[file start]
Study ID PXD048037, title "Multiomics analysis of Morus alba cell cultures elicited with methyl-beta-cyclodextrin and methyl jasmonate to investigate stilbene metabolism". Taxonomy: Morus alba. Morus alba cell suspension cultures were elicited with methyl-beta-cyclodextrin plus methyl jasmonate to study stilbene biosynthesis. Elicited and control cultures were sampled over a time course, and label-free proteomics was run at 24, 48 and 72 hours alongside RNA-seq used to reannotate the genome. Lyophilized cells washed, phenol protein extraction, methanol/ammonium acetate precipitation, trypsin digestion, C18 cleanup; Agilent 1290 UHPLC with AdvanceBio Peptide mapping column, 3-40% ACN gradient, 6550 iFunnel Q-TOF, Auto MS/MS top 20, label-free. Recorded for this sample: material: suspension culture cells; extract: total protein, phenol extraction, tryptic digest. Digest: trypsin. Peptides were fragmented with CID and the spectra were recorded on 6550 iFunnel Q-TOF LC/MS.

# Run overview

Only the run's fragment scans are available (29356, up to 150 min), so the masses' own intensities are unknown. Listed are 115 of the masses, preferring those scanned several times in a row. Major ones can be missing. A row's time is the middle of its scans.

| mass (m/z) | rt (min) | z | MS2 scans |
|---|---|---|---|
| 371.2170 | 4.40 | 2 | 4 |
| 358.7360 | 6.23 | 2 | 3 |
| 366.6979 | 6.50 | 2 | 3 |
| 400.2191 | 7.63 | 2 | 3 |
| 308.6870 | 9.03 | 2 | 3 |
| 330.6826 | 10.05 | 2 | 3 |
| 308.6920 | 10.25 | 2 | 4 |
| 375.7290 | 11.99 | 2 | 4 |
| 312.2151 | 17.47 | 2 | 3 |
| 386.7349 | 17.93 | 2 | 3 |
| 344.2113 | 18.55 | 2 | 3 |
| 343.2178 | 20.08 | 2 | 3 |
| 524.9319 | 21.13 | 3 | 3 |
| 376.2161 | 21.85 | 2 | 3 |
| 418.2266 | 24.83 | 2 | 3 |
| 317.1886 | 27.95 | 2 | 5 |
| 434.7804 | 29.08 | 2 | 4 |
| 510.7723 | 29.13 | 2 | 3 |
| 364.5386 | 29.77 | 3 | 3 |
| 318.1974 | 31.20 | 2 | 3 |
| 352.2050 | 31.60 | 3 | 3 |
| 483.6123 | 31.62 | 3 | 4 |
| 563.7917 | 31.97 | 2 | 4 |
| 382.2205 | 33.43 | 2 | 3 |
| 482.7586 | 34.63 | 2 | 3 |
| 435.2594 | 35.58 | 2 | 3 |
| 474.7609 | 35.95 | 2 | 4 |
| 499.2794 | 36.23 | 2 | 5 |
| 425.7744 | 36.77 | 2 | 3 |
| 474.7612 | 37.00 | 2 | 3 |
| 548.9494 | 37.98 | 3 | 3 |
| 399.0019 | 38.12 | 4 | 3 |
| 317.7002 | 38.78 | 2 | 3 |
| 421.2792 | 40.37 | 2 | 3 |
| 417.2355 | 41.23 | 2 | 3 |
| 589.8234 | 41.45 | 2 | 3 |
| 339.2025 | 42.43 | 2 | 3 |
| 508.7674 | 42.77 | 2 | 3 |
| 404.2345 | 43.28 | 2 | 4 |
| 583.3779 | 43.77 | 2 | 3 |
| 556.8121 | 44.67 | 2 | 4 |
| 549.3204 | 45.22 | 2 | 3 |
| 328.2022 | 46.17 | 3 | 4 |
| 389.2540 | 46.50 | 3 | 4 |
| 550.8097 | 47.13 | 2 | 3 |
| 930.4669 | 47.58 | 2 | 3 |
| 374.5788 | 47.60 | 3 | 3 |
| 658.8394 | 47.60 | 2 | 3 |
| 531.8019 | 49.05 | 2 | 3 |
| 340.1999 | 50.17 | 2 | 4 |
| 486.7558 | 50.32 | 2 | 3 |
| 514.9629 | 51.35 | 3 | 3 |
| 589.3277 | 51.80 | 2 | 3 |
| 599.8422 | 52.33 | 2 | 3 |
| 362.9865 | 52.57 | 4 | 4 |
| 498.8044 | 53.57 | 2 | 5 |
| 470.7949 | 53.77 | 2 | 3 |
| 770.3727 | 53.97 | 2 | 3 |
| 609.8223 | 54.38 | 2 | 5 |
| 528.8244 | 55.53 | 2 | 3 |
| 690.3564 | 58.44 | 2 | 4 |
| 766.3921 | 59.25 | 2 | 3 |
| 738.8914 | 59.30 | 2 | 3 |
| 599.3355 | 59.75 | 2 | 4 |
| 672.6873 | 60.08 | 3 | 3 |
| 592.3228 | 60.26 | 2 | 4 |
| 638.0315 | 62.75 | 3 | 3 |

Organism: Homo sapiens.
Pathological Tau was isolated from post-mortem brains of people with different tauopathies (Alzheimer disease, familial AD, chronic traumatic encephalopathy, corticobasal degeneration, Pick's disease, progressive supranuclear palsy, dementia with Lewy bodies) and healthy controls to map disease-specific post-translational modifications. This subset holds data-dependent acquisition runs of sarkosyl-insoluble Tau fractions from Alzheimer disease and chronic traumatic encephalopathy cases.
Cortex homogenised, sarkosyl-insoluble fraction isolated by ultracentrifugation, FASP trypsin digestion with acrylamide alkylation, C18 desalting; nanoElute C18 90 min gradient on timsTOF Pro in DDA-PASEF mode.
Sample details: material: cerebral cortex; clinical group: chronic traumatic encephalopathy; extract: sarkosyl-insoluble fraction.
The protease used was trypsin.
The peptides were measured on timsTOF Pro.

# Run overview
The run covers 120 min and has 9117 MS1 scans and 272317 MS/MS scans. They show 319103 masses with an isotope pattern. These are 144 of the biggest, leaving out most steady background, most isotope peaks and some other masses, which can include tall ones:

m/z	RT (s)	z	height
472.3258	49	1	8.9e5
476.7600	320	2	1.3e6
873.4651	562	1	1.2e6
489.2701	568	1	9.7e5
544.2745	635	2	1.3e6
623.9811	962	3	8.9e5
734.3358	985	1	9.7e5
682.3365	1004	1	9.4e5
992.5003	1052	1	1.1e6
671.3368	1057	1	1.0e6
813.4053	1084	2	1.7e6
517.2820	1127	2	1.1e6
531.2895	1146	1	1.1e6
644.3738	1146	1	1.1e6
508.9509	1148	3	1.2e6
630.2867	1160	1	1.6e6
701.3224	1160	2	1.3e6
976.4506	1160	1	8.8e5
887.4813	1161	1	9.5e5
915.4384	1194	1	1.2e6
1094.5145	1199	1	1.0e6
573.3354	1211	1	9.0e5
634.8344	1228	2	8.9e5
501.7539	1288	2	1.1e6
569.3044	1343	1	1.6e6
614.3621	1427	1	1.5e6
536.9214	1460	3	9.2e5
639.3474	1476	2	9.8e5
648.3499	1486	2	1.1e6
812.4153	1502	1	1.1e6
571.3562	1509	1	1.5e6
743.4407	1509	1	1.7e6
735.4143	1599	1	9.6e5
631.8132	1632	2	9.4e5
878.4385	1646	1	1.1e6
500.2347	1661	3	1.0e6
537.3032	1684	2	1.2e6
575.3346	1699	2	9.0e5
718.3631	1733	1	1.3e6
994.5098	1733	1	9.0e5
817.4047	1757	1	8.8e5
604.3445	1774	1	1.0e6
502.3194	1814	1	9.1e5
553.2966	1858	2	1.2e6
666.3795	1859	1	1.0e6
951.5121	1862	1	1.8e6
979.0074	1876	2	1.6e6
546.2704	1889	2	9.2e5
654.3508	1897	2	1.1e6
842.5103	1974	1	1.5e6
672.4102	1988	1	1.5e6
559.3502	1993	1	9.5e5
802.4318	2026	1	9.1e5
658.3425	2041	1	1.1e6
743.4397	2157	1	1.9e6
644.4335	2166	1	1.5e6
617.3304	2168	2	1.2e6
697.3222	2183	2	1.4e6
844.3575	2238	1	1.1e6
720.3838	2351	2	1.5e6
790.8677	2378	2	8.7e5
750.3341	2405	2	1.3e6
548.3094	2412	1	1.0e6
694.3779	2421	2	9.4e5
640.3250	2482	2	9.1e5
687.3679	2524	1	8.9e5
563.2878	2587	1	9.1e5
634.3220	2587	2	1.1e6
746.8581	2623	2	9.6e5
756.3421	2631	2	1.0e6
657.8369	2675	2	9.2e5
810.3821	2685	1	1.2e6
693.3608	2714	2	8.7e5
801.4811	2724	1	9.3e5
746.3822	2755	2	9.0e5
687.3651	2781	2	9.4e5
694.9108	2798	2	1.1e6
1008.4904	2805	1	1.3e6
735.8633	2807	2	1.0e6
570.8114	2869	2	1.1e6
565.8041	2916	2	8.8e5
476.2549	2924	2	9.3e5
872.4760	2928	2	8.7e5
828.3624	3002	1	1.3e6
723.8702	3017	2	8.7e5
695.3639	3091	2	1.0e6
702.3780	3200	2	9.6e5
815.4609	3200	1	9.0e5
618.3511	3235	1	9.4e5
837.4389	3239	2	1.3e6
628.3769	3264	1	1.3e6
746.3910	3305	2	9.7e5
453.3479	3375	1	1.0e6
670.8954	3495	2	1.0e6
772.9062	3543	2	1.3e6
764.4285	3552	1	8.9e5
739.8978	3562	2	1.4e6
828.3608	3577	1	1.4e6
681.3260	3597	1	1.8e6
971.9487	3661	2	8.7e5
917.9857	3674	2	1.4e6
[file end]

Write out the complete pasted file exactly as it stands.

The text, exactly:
Study ID PXD048037, title "Multiomics analysis of Morus alba cell cultures elicited with methyl-beta-cyclodextrin and methyl jasmonate to investigate stilbene metabolism". Taxonomy: Morus alba. Morus alba cell suspension cultures were elicited with methyl-beta-cyclodextrin plus methyl jasmonate to study stilbene biosynthesis. Elicited and control cultures were sampled over a time course, and label-free proteomics was run at 24, 48 and 72 hours alongside RNA-seq used to reannotate the genome. Lyophilized cells washed, phenol protein extraction, methanol/ammonium acetate precipitation, trypsin digestion, C18 cleanup; Agilent 1290 UHPLC with AdvanceBio Peptide mapping column, 3-40% ACN gradient, 6550 iFunnel Q-TOF, Auto MS/MS top 20, label-free. Recorded for this sample: material: suspension culture cells; extract: total protein, phenol extraction, tryptic digest. Digest: trypsin. Peptides were fragmented with CID and the spectra were recorded on 6550 iFunnel Q-TOF LC/MS.

# Run overview

Only the run's fragment scans are available (29356, up to 150 min), so the masses' own intensities are unknown. Listed are 115 of the masses, preferring those scanned several times in a row. Major ones can be missing. A row's time is the middle of its scans.

| mass (m/z) | rt (min) | z | MS2 scans |
|---|---|---|---|
| 371.2170 | 4.40 | 2 | 4 |
| 358.7360 | 6.23 | 2 | 3 |
| 366.6979 | 6.50 | 2 | 3 |
| 400.2191 | 7.63 | 2 | 3 |
| 308.6870 | 9.03 | 2 | 3 |
| 330.6826 | 10.05 | 2 | 3 |
| 308.6920 | 10.25 | 2 | 4 |
| 375.7290 | 11.99 | 2 | 4 |
| 312.2151 | 17.47 | 2 | 3 |
| 386.7349 | 17.93 | 2 | 3 |
| 344.2113 | 18.55 | 2 | 3 |
| 343.2178 | 20.08 | 2 | 3 |
| 524.9319 | 21.13 | 3 | 3 |
| 376.2161 | 21.85 | 2 | 3 |
| 418.2266 | 24.83 | 2 | 3 |
| 317.1886 | 27.95 | 2 | 5 |
| 434.7804 | 29.08 | 2 | 4 |
| 510.7723 | 29.13 | 2 | 3 |
| 364.5386 | 29.77 | 3 | 3 |
| 318.1974 | 31.20 | 2 | 3 |
| 352.2050 | 31.60 | 3 | 3 |
| 483.6123 | 31.62 | 3 | 4 |
| 563.7917 | 31.97 | 2 | 4 |
| 382.2205 | 33.43 | 2 | 3 |
| 482.7586 | 34.63 | 2 | 3 |
| 435.2594 | 35.58 | 2 | 3 |
| 474.7609 | 35.95 | 2 | 4 |
| 499.2794 | 36.23 | 2 | 5 |
| 425.7744 | 36.77 | 2 | 3 |
| 474.7612 | 37.00 | 2 | 3 |
| 548.9494 | 37.98 | 3 | 3 |
| 399.0019 | 38.12 | 4 | 3 |
| 317.7002 | 38.78 | 2 | 3 |
| 421.2792 | 40.37 | 2 | 3 |
| 417.2355 | 41.23 | 2 | 3 |
| 589.8234 | 41.45 | 2 | 3 |
| 339.2025 | 42.43 | 2 | 3 |
| 508.7674 | 42.77 | 2 | 3 |
| 404.2345 | 43.28 | 2 | 4 |
| 583.3779 | 43.77 | 2 | 3 |
| 556.8121 | 44.67 | 2 | 4 |
| 549.3204 | 45.22 | 2 | 3 |
| 328.2022 | 46.17 | 3 | 4 |
| 389.2540 | 46.50 | 3 | 4 |
| 550.8097 | 47.13 | 2 | 3 |
| 930.4669 | 47.58 | 2 | 3 |
| 374.5788 | 47.60 | 3 | 3 |
| 658.8394 | 47.60 | 2 | 3 |
| 531.8019 | 49.05 | 2 | 3 |
| 340.1999 | 50.17 | 2 | 4 |
| 486.7558 | 50.32 | 2 | 3 |
| 514.9629 | 51.35 | 3 | 3 |
| 589.3277 | 51.80 | 2 | 3 |
| 599.8422 | 52.33 | 2 | 3 |
| 362.9865 | 52.57 | 4 | 4 |
| 498.8044 | 53.57 | 2 | 5 |
| 470.7949 | 53.77 | 2 | 3 |
| 770.3727 | 53.97 | 2 | 3 |
| 609.8223 | 54.38 | 2 | 5 |
| 528.8244 | 55.53 | 2 | 3 |
| 690.3564 | 58.44 | 2 | 4 |
| 766.3921 | 59.25 | 2 | 3 |
| 738.8914 | 59.30 | 2 | 3 |
| 599.3355 | 59.75 | 2 | 4 |
| 672.6873 | 60.08 | 3 | 3 |
| 592.3228 | 60.26 | 2 | 4 |
| 638.0315 | 62.75 | 3 | 3 |

Organism: Homo sapiens.
Pathological Tau was isolated from post-mortem brains of people with different tauopathies (Alzheimer disease, familial AD, chronic traumatic encephalopathy, corticobasal degeneration, Pick's disease, progressive supranuclear palsy, dementia with Lewy bodies) and healthy controls to map disease-specific post-translational modifications. This subset holds data-dependent acquisition runs of sarkosyl-insoluble Tau fractions from Alzheimer disease and chronic traumatic encephalopathy cases.
Cortex homogenised, sarkosyl-insoluble fraction isolated by ultracentrifugation, FASP trypsin digestion with acrylamide alkylation, C18 desalting; nanoElute C18 90 min gradient on timsTOF Pro in DDA-PASEF mode.
Sample details: material: cerebral cortex; clinical group: chronic traumatic encephalopathy; extract: sarkosyl-insoluble fraction.
The protease used was trypsin.
The peptides were measured on timsTOF Pro.

# Run overview
The run covers 120 min and has 9117 MS1 scans and 272317 MS/MS scans. They show 319103 masses with an isotope pattern. These are 144 of the biggest, leaving out most steady background, most isotope peaks and some other masses, which can include tall ones:

m/z	RT (s)	z	height
472.3258	49	1	8.9e5
476.7600	320	2	1.3e6
873.4651	562	1	1.2e6
489.2701	568	1	9.7e5
544.2745	635	2	1.3e6
623.9811	962	3	8.9e5
734.3358	985	1	9.7e5
682.3365	1004	1	9.4e5
992.5003	1052	1	1.1e6
671.3368	1057	1	1.0e6
813.4053	1084	2	1.7e6
517.2820	1127	2	1.1e6
531.2895	1146	1	1.1e6
644.3738	1146	1	1.1e6
508.9509	1148	3	1.2e6
630.2867	1160	1	1.6e6
701.3224	1160	2	1.3e6
976.4506	1160	1	8.8e5
887.4813	1161	1	9.5e5
915.4384	1194	1	1.2e6
1094.5145	1199	1	1.0e6
573.3354	1211	1	9.0e5
634.8344	1228	2	8.9e5
501.7539	1288	2	1.1e6
569.3044	1343	1	1.6e6
614.3621	1427	1	1.5e6
536.9214	1460	3	9.2e5
639.3474	1476	2	9.8e5
648.3499	1486	2	1.1e6
812.4153	1502	1	1.1e6
571.3562	1509	1	1.5e6
743.4407	1509	1	1.7e6
735.4143	1599	1	9.6e5
631.8132	1632	2	9.4e5
878.4385	1646	1	1.1e6
500.2347	1661	3	1.0e6
537.3032	1684	2	1.2e6
575.3346	1699	2	9.0e5
718.3631	1733	1	1.3e6
994.5098	1733	1	9.0e5
817.4047	1757	1	8.8e5
604.3445	1774	1	1.0e6
502.3194	1814	1	9.1e5
553.2966	1858	2	1.2e6
666.3795	1859	1	1.0e6
951.5121	1862	1	1.8e6
979.0074	1876	2	1.6e6
546.2704	1889	2	9.2e5
654.3508	1897	2	1.1e6
842.5103	1974	1	1.5e6
672.4102	1988	1	1.5e6
559.3502	1993	1	9.5e5
802.4318	2026	1	9.1e5
658.3425	2041	1	1.1e6
743.4397	2157	1	1.9e6
644.4335	2166	1	1.5e6
617.3304	2168	2	1.2e6
697.3222	2183	2	1.4e6
844.3575	2238	1	1.1e6
720.3838	2351	2	1.5e6
790.8677	2378	2	8.7e5
750.3341	2405	2	1.3e6
548.3094	2412	1	1.0e6
694.3779	2421	2	9.4e5
640.3250	2482	2	9.1e5
687.3679	2524	1	8.9e5
563.2878	2587	1	9.1e5
634.3220	2587	2	1.1e6
746.8581	2623	2	9.6e5
756.3421	2631	2	1.0e6
657.8369	2675	2	9.2e5
810.3821	2685	1	1.2e6
693.3608	2714	2	8.7e5
801.4811	2724	1	9.3e5
746.3822	2755	2	9.0e5
687.3651	2781	2	9.4e5
694.9108	2798	2	1.1e6
1008.4904	2805	1	1.3e6
735.8633	2807	2	1.0e6
570.8114	2869	2	1.1e6
565.8041	2916	2	8.8e5
476.2549	2924	2	9.3e5
872.4760	2928	2	8.7e5
828.3624	3002	1	1.3e6
723.8702	3017	2	8.7e5
695.3639	3091	2	1.0e6
702.3780	3200	2	9.6e5
815.4609	3200	1	9.0e5
618.3511	3235	1	9.4e5
837.4389	3239	2	1.3e6
628.3769	3264	1	1.3e6
746.3910	3305	2	9.7e5
453.3479	3375	1	1.0e6
670.8954	3495	2	1.0e6
772.9062	3543	2	1.3e6
764.4285	3552	1	8.9e5
739.8978	3562	2	1.4e6
828.3608	3577	1	1.4e6
681.3260	3597	1	1.8e6
971.9487	3661	2	8.7e5
917.9857	3674	2	1.4e6